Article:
According to government, when NABCO was launched 130,000 persons applied. This is nearly half (43.3%) of the estimated 300,000 students who graduate from our universities and Polytechnics annually. Following screenings and interviews, 100,000 (76.9%) applicants were selected – however, 10,000 (10%) of the successful applicants eventually defected from the programme.
On 17 October 2018, all the successful applicants across the country were contacted by the Administrators of NABCO to convene at the Black Star Square, Accra for a matriculation ceremony. This was an unnecessary cost to the taxpayer but politically expedient.
Those who say politics is a game of numbers are partly right. When the president said, “I have no doubt that NABCO will succeed”, he meant more than an ordinary declaration of hope and optimism for a baby he has just birthed: he was responding to the educated elite who say NABCO, his precious baby, is premature and won’t last. Crucially, he was also saying that NABCO will also be different from its accursed nemesis that plagued the Mahama administration. But here’s the thing though.
We solve problems in ways that make our leaders look good instead of in ways which will make the country look good. We design solutions in a manner that fortifies our presence politically, entrenches the ‘big-man’ disease, centralises praise and decentralises failure. And it is in these particular ways that our political state of affairs resonates with the thinking of Fanon.
Even in recent times, some people have come to describe the country as a “a disseminator of pain” (Anyimadu, 2006), a “vampire-State” (Frimpong-Ansah, 1991), and a “fokn country” (Wanlov). Even the immediate past-President of Ghana Mr. John Dramani Mahama (2017), who gave us a toxic mix of shock, depression and a ‘dead goat’ attitude, had this to say:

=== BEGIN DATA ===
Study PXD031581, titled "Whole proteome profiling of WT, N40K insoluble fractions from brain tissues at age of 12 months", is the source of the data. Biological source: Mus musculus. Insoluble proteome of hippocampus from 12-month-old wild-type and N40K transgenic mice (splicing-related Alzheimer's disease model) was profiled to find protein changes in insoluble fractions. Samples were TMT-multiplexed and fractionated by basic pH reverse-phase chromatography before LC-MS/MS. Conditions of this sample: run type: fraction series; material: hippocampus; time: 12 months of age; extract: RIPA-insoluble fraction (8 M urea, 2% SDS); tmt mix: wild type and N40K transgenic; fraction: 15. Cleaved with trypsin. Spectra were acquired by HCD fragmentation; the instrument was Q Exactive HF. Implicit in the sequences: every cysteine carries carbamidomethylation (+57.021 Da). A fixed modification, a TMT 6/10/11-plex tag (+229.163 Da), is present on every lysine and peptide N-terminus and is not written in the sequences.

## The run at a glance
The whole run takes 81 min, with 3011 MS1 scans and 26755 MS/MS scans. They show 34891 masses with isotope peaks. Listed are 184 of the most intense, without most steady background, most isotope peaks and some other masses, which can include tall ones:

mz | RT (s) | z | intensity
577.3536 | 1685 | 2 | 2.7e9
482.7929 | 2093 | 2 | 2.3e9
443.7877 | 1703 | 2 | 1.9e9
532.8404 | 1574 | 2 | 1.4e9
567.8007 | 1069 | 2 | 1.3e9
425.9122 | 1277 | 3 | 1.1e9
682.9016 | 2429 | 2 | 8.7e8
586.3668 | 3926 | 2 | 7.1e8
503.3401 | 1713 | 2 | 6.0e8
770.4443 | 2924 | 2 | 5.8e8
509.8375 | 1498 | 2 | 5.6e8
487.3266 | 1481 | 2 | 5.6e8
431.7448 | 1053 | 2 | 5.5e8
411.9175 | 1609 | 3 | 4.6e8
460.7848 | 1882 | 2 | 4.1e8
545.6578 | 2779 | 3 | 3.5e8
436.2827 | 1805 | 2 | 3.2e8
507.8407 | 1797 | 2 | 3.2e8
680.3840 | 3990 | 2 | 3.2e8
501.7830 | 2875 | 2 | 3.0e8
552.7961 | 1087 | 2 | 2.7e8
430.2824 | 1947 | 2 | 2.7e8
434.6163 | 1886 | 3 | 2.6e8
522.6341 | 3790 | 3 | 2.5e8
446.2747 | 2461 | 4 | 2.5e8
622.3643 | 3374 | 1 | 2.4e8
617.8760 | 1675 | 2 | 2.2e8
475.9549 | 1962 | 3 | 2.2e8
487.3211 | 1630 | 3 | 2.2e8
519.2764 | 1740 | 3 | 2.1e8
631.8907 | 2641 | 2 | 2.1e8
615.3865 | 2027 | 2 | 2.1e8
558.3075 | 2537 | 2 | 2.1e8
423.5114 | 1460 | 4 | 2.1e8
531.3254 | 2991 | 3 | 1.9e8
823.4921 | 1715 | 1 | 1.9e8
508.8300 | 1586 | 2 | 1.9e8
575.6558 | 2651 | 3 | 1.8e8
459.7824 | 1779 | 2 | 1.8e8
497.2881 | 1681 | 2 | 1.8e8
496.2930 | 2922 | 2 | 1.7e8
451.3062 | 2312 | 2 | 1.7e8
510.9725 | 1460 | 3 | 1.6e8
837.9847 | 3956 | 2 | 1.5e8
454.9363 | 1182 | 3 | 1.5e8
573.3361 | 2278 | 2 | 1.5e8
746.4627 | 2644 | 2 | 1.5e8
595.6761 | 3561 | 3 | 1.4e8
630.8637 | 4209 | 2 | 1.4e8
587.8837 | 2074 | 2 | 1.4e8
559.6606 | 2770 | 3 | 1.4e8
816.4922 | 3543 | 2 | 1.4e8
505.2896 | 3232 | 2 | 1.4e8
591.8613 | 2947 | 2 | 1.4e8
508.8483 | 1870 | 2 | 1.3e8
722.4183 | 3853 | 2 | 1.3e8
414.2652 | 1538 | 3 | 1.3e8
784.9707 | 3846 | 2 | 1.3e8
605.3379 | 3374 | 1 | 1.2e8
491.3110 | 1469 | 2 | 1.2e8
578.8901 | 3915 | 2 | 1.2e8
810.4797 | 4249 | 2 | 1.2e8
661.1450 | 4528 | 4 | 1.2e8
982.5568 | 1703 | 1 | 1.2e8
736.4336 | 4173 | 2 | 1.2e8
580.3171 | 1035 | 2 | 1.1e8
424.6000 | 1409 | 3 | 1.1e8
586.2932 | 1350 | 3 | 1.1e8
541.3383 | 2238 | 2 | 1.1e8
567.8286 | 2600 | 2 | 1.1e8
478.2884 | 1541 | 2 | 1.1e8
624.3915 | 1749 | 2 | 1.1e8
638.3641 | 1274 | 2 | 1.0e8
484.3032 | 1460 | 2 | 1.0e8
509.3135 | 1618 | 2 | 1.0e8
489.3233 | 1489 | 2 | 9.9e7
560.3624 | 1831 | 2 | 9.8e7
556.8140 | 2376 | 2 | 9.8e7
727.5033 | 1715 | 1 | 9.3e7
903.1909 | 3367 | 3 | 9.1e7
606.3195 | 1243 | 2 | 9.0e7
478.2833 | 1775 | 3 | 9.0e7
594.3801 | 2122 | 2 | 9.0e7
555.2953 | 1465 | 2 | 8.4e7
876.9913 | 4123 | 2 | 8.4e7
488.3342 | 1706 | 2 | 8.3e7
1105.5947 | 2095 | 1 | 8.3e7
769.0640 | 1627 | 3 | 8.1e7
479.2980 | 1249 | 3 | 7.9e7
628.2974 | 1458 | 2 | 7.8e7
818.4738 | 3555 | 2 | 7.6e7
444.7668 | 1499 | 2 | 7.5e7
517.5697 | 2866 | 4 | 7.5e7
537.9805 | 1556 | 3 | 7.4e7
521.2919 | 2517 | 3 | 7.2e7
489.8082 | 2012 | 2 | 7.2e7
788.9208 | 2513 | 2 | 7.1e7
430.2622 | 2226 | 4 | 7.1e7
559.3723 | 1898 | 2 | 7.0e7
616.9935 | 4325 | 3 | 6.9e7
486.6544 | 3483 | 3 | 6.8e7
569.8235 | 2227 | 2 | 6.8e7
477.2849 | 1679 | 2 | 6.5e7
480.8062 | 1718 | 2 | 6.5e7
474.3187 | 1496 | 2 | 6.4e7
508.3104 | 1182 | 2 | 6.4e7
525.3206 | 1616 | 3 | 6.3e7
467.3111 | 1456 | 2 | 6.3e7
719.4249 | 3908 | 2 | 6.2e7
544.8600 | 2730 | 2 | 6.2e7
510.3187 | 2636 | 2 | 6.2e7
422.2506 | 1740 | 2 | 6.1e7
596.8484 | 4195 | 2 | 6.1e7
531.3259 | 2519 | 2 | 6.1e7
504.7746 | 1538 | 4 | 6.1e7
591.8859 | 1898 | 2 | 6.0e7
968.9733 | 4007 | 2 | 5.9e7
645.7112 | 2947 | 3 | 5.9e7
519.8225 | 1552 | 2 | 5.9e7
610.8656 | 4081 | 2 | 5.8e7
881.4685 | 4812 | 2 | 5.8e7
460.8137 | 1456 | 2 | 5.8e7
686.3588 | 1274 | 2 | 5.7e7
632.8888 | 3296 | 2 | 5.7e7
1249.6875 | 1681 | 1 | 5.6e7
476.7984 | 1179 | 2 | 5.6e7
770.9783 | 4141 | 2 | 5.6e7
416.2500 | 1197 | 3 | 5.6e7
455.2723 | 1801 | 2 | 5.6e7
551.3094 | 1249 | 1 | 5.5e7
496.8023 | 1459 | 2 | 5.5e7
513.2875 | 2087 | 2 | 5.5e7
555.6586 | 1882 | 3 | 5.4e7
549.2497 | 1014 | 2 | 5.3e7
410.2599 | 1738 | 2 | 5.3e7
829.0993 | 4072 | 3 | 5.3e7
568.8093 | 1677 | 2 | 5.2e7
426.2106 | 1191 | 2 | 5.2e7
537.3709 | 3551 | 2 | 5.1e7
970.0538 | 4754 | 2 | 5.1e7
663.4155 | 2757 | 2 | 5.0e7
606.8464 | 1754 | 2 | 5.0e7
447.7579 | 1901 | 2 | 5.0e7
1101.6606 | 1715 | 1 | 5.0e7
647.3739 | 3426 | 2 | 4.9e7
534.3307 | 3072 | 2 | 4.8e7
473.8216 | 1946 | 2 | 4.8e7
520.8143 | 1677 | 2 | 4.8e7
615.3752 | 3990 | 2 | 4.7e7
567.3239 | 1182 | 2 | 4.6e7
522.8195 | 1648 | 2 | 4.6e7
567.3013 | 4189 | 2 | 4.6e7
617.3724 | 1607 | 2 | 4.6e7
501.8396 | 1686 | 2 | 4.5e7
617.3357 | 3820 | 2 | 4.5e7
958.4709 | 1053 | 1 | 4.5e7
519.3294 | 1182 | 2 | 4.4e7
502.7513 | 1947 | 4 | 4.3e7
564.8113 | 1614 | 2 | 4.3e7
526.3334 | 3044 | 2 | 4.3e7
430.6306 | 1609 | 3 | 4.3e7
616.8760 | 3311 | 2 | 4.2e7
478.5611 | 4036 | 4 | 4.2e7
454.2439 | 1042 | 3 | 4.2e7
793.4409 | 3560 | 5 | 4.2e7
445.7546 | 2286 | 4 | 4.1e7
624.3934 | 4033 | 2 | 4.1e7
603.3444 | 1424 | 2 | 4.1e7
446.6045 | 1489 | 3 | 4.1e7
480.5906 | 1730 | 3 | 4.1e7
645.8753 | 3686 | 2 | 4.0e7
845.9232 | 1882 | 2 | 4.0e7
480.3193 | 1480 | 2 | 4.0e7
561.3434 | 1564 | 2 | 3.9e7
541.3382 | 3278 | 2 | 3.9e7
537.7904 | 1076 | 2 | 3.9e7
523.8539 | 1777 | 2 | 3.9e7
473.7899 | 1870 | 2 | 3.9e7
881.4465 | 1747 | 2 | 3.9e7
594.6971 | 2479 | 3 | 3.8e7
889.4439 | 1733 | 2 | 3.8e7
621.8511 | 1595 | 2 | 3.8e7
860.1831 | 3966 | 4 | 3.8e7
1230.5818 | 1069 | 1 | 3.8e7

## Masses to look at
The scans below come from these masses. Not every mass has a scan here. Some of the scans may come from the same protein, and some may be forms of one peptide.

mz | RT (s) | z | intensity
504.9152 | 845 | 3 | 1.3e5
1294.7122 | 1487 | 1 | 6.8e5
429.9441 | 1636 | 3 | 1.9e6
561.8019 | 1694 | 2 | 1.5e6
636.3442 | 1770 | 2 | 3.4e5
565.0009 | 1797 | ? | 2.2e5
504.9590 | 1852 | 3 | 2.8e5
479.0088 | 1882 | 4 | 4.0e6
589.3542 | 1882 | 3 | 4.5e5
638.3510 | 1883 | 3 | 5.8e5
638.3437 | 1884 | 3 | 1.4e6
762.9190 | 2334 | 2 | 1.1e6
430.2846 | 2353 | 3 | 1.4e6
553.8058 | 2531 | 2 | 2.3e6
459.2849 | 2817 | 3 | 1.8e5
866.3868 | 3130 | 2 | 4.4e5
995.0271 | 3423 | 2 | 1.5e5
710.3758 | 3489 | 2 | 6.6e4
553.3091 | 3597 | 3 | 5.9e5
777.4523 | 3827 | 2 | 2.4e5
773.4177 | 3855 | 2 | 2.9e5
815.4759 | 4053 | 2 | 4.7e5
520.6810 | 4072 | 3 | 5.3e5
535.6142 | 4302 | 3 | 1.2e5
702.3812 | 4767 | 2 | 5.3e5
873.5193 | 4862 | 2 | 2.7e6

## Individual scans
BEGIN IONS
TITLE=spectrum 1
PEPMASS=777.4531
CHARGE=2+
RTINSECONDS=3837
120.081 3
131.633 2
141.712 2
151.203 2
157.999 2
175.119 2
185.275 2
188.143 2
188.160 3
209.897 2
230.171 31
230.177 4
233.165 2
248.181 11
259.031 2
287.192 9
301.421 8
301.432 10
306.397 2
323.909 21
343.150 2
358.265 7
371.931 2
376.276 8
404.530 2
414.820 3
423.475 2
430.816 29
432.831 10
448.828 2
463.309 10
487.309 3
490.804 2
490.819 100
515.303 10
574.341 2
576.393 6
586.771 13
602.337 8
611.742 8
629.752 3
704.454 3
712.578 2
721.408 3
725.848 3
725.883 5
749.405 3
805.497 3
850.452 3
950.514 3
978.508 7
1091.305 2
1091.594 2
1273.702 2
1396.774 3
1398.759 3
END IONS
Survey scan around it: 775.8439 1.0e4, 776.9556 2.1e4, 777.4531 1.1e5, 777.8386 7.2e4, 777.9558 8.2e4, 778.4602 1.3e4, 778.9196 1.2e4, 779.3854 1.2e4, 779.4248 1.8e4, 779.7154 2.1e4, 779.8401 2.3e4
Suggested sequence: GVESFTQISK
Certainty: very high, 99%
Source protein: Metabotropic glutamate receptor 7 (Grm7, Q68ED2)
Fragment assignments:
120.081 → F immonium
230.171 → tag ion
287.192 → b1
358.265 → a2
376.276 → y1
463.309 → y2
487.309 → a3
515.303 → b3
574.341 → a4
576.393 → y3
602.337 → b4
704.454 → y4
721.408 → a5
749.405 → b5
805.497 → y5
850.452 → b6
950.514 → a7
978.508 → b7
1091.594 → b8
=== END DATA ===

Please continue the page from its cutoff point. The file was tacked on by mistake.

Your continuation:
“Absolutely nobody thinks about the country first; we all think about ourselves first, our families second, our parties third, maybe our communities fourth – and Ghana comes a distant fifth or sixth, or even tenth.”
Nothing has been so effective at keeping Ghanaians wretched and dependent on disappointing state interventions than political corruption – to an extent that kills industry and creativity at the micro level of our society. According to the 2018 economic freedom report:
“The heavy burdens of state regulation and political favouritism undermine overall competitiveness. A cumbersome bureaucracy dissuades potential entrepreneurs and impedes optimal economic performance. Corruption remains unchecked by selectively enforced reform measures.”
The report ranked Ghana’s economy 122nd out of 180 countries. Yet we are addressing these in a piecemeal manner because we are bound by partisanship to score political points with politically-conscious elements of our society – leaving the hard, stubborn issues unresolved. It has been difficult getting out of the classroom mindset, really.
Our endeavours to always get answers right, to look good and be accepted among our peers, takes precedence over thoroughly thinking-through ideas, principles and ways to forge enduring solutions for community challenges. The thousands of Ghanaians who applied for NABCO were products of our quaint system, and the political elite endorses and enforces such a system. And that is how we keep people wretched.